2. Comparison of MR-based attenuation correction and CT-based attenuation correction of whole-body PET/MR imaging

    Energy Technology Data Exchange (ETDEWEB)

    Izquierdo-Garcia, David [Mount Sinai School of Medicine, Translational and Molecular Imaging Institute, New York, NY (United States); Department of Radiology, Massachusetts General Hospital and Harvard Medical School, Athinoula A. Martinos Center for Biomedical Imaging, Charlestown, MA (United States); Sawiak, Stephen J. [University of Cambridge, Wolfson Brain Imaging Centre, Cambridge (United Kingdom); Knesaurek, Karin; Machac, Joseph [Mount Sinai School of Medicine, Division of Nuclear Medicine, Department of Radiology, New York, NY (United States); Narula, Jagat [Mount Sinai School of Medicine, Department of Cardiology, Zena and Michael A. Weiner Cardiovascular Institute and Marie-Josee and Henry R. Kravis Cardiovascular Health Center, New York, NY (United States); Fuster, Valentin [Mount Sinai School of Medicine, Department of Cardiology, Zena and Michael A. Weiner Cardiovascular Institute and Marie-Josee and Henry R. Kravis Cardiovascular Health Center, New York, NY (United States); The Centro Nacional de Investigaciones Cardiovasculares (CNIC), Madrid (Spain); Fayad, Zahi A. [Mount Sinai School of Medicine, Translational and Molecular Imaging Institute, New York, NY (United States); Mount Sinai School of Medicine, Department of Cardiology, Zena and Michael A. Weiner Cardiovascular Institute and Marie-Josee and Henry R. Kravis Cardiovascular Health Center, New York, NY (United States); Mount Sinai School of Medicine, Department of Radiology, New York, NY (United States)

    2014-08-15

    The objective of this study was to evaluate the performance of the built-in MR-based attenuation correction (MRAC) included in the combined whole-body Ingenuity TF PET/MR scanner and compare it to the performance of CT-based attenuation correction (CTAC) as the gold standard. Included in the study were 26 patients who underwent clinical whole-body FDG PET/CT imaging and subsequently PET/MR imaging (mean delay 100 min). Patients were separated into two groups: the alpha group (14 patients) without MR coils during PET/MR imaging and the beta group (12 patients) with MR coils present (neurovascular, spine, cardiac and torso coils). All images were coregistered to the same space (PET/MR). The two PET images from PET/MR reconstructed using MRAC and CTAC were compared by voxel-based and region-based methods (with ten regions of interest, ROIs). Lesions were also compared by an experienced clinician. Body mass index and lung density showed significant differences between the alpha and beta groups. Right and left lung densities were also significantly different within each group. The percentage differences in uptake values using MRAC in relation to those using CTAC were greater in the beta group than in the alpha group (alpha group -0.2 ± 33.6 %, R{sup 2} = 0.98, p < 0.001; beta group 10.31 ± 69.86 %, R{sup 2} = 0.97, p < 0.001). In comparison to CTAC, MRAC led to underestimation of the PET values by less than 10 % on average, although some ROIs and lesions did differ by more (including the spine, lung and heart). The beta group (imaged with coils present) showed increased overall PET quantification as well as increased variability compared to the alpha group (imaged without coils). PET data reconstructed with MRAC and CTAC showed some differences, mostly in relation to air pockets, metallic implants and attenuation differences in large bone areas (such as the pelvis and spine) due to the segmentation limitation of the MRAC method. (orig.)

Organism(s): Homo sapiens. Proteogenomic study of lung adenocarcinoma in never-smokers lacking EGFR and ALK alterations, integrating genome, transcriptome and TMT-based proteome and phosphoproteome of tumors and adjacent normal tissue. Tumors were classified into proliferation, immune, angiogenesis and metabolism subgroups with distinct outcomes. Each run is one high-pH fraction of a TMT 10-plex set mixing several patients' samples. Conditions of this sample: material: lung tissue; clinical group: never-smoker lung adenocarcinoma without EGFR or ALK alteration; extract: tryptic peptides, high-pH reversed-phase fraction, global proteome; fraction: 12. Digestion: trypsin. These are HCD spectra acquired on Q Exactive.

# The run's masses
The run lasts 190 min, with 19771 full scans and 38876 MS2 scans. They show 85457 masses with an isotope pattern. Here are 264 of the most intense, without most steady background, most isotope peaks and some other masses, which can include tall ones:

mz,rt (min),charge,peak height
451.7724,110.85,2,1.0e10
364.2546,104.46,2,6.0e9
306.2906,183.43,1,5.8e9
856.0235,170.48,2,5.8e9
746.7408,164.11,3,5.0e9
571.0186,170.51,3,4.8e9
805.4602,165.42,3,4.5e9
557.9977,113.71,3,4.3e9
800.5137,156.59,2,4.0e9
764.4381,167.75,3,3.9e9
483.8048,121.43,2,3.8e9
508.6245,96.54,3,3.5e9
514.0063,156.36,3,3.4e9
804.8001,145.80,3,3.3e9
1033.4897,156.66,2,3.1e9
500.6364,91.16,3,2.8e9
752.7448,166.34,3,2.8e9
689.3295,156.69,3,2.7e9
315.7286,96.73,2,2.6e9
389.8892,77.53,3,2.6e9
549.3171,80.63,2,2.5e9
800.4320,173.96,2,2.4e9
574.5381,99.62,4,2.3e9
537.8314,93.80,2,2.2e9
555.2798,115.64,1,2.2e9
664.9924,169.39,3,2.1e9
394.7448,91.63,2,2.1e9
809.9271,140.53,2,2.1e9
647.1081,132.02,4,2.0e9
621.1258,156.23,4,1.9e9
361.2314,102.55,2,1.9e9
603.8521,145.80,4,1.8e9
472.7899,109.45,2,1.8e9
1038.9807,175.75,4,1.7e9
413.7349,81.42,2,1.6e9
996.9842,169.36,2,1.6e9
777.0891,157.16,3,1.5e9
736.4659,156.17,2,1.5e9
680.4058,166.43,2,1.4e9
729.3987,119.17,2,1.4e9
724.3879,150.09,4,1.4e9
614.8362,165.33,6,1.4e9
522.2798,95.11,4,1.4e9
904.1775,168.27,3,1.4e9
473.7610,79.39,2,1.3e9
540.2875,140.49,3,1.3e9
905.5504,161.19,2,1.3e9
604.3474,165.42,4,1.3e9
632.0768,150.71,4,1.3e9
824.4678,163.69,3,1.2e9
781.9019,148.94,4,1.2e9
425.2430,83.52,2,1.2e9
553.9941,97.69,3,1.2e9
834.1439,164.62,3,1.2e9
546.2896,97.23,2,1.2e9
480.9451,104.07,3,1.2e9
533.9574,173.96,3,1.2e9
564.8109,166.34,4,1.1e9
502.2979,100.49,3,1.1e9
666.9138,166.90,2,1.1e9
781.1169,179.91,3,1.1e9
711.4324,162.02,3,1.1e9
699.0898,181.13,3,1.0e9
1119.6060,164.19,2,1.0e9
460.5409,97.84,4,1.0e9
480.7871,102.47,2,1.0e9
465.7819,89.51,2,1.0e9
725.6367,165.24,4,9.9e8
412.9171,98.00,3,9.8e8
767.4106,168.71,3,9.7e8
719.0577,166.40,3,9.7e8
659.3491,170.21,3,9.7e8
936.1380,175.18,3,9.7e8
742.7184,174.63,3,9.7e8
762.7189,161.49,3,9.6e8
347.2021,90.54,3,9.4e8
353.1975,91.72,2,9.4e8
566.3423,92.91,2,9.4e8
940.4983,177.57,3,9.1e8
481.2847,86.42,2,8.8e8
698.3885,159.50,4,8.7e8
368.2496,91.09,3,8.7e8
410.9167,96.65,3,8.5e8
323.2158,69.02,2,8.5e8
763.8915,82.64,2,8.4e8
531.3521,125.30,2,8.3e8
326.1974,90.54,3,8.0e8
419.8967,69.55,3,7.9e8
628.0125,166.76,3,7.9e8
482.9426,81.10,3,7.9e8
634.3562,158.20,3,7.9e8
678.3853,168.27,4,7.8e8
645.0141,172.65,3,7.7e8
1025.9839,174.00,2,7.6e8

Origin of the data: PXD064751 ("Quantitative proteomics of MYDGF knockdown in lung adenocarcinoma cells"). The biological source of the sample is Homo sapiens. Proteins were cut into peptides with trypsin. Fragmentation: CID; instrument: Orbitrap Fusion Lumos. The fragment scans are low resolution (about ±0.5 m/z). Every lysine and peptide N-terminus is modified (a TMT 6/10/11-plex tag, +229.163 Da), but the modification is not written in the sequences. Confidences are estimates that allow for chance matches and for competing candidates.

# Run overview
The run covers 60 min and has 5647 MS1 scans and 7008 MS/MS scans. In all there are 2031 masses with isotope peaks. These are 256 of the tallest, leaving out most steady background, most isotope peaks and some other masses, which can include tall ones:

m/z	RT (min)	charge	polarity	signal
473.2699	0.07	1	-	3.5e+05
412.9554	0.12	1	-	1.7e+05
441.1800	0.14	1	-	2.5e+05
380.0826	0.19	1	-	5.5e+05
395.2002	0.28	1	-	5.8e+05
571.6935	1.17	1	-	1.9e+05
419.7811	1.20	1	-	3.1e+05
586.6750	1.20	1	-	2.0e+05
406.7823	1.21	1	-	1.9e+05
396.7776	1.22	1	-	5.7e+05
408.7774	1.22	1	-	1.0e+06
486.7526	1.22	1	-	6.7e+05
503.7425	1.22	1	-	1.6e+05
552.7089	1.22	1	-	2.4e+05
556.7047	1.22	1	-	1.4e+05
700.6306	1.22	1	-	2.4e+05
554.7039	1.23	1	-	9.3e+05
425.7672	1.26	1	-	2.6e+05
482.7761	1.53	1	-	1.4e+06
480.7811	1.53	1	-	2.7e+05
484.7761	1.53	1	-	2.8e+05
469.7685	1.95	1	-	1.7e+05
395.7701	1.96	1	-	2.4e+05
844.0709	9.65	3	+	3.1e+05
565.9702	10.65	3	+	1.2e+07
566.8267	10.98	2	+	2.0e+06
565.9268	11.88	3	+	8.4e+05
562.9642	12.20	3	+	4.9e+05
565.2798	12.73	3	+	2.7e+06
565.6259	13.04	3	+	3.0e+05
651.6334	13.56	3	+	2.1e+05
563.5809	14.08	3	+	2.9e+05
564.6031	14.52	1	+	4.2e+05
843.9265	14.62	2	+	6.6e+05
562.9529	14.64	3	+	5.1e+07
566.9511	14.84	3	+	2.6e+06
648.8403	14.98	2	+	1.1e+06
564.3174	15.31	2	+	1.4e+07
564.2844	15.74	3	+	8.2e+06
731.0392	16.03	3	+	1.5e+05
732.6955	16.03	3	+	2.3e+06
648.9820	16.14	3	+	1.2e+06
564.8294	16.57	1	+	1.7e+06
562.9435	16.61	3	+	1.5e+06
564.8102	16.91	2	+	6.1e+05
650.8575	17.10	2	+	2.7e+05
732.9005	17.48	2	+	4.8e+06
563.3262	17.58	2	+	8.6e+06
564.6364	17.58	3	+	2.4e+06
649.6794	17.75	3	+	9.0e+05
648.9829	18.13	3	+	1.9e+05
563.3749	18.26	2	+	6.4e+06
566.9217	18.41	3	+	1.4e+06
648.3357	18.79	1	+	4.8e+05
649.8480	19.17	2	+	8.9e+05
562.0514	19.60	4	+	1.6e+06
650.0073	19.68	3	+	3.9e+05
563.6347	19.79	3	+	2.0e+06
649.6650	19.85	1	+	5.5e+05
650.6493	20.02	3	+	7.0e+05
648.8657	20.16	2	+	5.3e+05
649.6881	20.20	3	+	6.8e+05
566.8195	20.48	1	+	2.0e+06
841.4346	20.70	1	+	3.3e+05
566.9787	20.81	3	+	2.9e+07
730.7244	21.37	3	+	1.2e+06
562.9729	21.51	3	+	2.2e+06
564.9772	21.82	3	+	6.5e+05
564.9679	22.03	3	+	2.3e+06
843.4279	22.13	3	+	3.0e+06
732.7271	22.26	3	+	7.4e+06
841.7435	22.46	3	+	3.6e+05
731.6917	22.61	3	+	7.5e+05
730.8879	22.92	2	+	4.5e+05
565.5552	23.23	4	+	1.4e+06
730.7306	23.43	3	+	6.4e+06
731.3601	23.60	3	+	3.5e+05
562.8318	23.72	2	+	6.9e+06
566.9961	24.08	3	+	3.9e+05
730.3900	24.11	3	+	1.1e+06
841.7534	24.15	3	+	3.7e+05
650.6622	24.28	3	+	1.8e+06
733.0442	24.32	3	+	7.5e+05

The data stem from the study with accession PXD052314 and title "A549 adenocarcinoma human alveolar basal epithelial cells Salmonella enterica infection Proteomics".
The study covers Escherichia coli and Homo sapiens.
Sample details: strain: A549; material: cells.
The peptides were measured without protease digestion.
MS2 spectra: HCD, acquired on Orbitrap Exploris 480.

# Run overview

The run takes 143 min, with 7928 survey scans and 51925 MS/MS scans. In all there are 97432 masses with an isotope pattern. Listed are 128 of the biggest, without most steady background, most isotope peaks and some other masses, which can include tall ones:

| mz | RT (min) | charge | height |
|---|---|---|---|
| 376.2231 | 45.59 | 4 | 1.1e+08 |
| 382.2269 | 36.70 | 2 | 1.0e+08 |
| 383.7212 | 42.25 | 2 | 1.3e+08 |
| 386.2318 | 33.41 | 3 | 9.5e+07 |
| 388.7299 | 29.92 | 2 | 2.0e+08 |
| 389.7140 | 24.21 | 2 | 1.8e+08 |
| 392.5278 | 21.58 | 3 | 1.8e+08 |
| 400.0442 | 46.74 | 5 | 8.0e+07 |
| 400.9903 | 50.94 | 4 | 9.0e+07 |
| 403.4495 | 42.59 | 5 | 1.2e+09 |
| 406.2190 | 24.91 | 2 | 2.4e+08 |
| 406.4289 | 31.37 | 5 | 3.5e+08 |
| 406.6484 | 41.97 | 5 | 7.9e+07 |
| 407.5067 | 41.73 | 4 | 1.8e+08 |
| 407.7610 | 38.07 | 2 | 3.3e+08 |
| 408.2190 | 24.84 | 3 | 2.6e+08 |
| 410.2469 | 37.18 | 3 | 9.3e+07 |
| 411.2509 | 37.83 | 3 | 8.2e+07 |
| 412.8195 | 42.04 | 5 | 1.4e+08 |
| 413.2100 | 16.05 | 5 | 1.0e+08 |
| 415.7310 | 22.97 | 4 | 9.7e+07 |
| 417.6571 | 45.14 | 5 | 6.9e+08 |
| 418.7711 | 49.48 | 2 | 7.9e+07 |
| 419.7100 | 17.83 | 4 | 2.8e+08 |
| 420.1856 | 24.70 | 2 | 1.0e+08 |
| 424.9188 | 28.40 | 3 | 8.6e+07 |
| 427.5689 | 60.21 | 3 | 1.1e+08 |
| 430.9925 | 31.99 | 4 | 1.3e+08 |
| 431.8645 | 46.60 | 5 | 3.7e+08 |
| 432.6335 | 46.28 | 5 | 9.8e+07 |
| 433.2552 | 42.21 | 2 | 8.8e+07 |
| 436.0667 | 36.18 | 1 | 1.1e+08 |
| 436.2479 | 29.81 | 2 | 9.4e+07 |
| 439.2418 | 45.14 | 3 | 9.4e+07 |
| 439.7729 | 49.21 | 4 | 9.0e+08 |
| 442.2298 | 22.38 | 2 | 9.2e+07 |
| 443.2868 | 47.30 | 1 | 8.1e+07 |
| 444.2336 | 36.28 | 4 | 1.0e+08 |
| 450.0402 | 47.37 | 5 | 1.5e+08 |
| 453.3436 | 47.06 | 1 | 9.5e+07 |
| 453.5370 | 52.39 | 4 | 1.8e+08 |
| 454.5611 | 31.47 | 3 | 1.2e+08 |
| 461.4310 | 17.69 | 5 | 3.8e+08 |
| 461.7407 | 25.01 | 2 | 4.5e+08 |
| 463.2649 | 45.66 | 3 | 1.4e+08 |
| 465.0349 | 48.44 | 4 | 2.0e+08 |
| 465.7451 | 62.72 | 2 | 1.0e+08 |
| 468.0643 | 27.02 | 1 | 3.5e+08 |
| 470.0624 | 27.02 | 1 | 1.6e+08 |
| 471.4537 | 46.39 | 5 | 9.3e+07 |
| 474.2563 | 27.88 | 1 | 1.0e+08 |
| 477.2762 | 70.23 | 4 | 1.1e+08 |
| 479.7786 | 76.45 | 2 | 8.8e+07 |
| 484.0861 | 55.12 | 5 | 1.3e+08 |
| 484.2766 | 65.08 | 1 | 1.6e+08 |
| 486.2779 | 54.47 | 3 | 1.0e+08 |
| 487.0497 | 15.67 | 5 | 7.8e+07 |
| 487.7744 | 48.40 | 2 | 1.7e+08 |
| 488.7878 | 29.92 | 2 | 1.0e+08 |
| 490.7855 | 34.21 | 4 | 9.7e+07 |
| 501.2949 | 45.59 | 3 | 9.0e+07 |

3. Comparison of MR-based attenuation correction and CT-based attenuation correction of whole-body PET/MR imaging

    International Nuclear Information System (INIS)

    The objective of this study was to evaluate the performance of the built-in MR-based attenuation correction (MRAC) included in the combined whole-body Ingenuity TF PET/MR scanner and compare it to the performance of CT-based attenuation correction (CTAC) as the gold standard. Included in the study were 26 patients who underwent clinical whole-body FDG PET/CT imaging and subsequently PET/MR imaging (mean delay 100 min). Patients were separated into two groups: the alpha group (14 patients) without MR coils during PET/MR imaging and the beta group (12 patients) with MR coils present (neurovascular, spine, cardiac and torso coils). All images were coregistered to the same space (PET/MR). The two PET images from PET/MR reconstructed using MRAC and CTAC were compared by voxel-based and region-based methods (with ten regions of interest, ROIs). Lesions were also compared by an experienced clinician. Body mass index and lung density showed significant differences between the alpha and beta groups. Right and left lung densities were also significantly different within each group. The percentage differences in uptake values using MRAC in relation to those using CTAC were greater in the beta group than in the alpha group (alpha group -0.2 ± 33.6 %, R2 = 0.98, p 2 = 0.97, p < 0.001). In comparison to CTAC, MRAC led to underestimation of the PET values by less than 10 % on average, although some ROIs and lesions did differ by more (including the spine, lung and heart). The beta group (imaged with coils present) showed increased overall PET quantification as well as increased variability compared to the alpha group (imaged without coils). PET data reconstructed with MRAC and CTAC showed some differences, mostly in relation to air pockets, metallic implants and attenuation differences in large bone areas (such as the pelvis and spine) due to the segmentation limitation of the MRAC method. (orig.)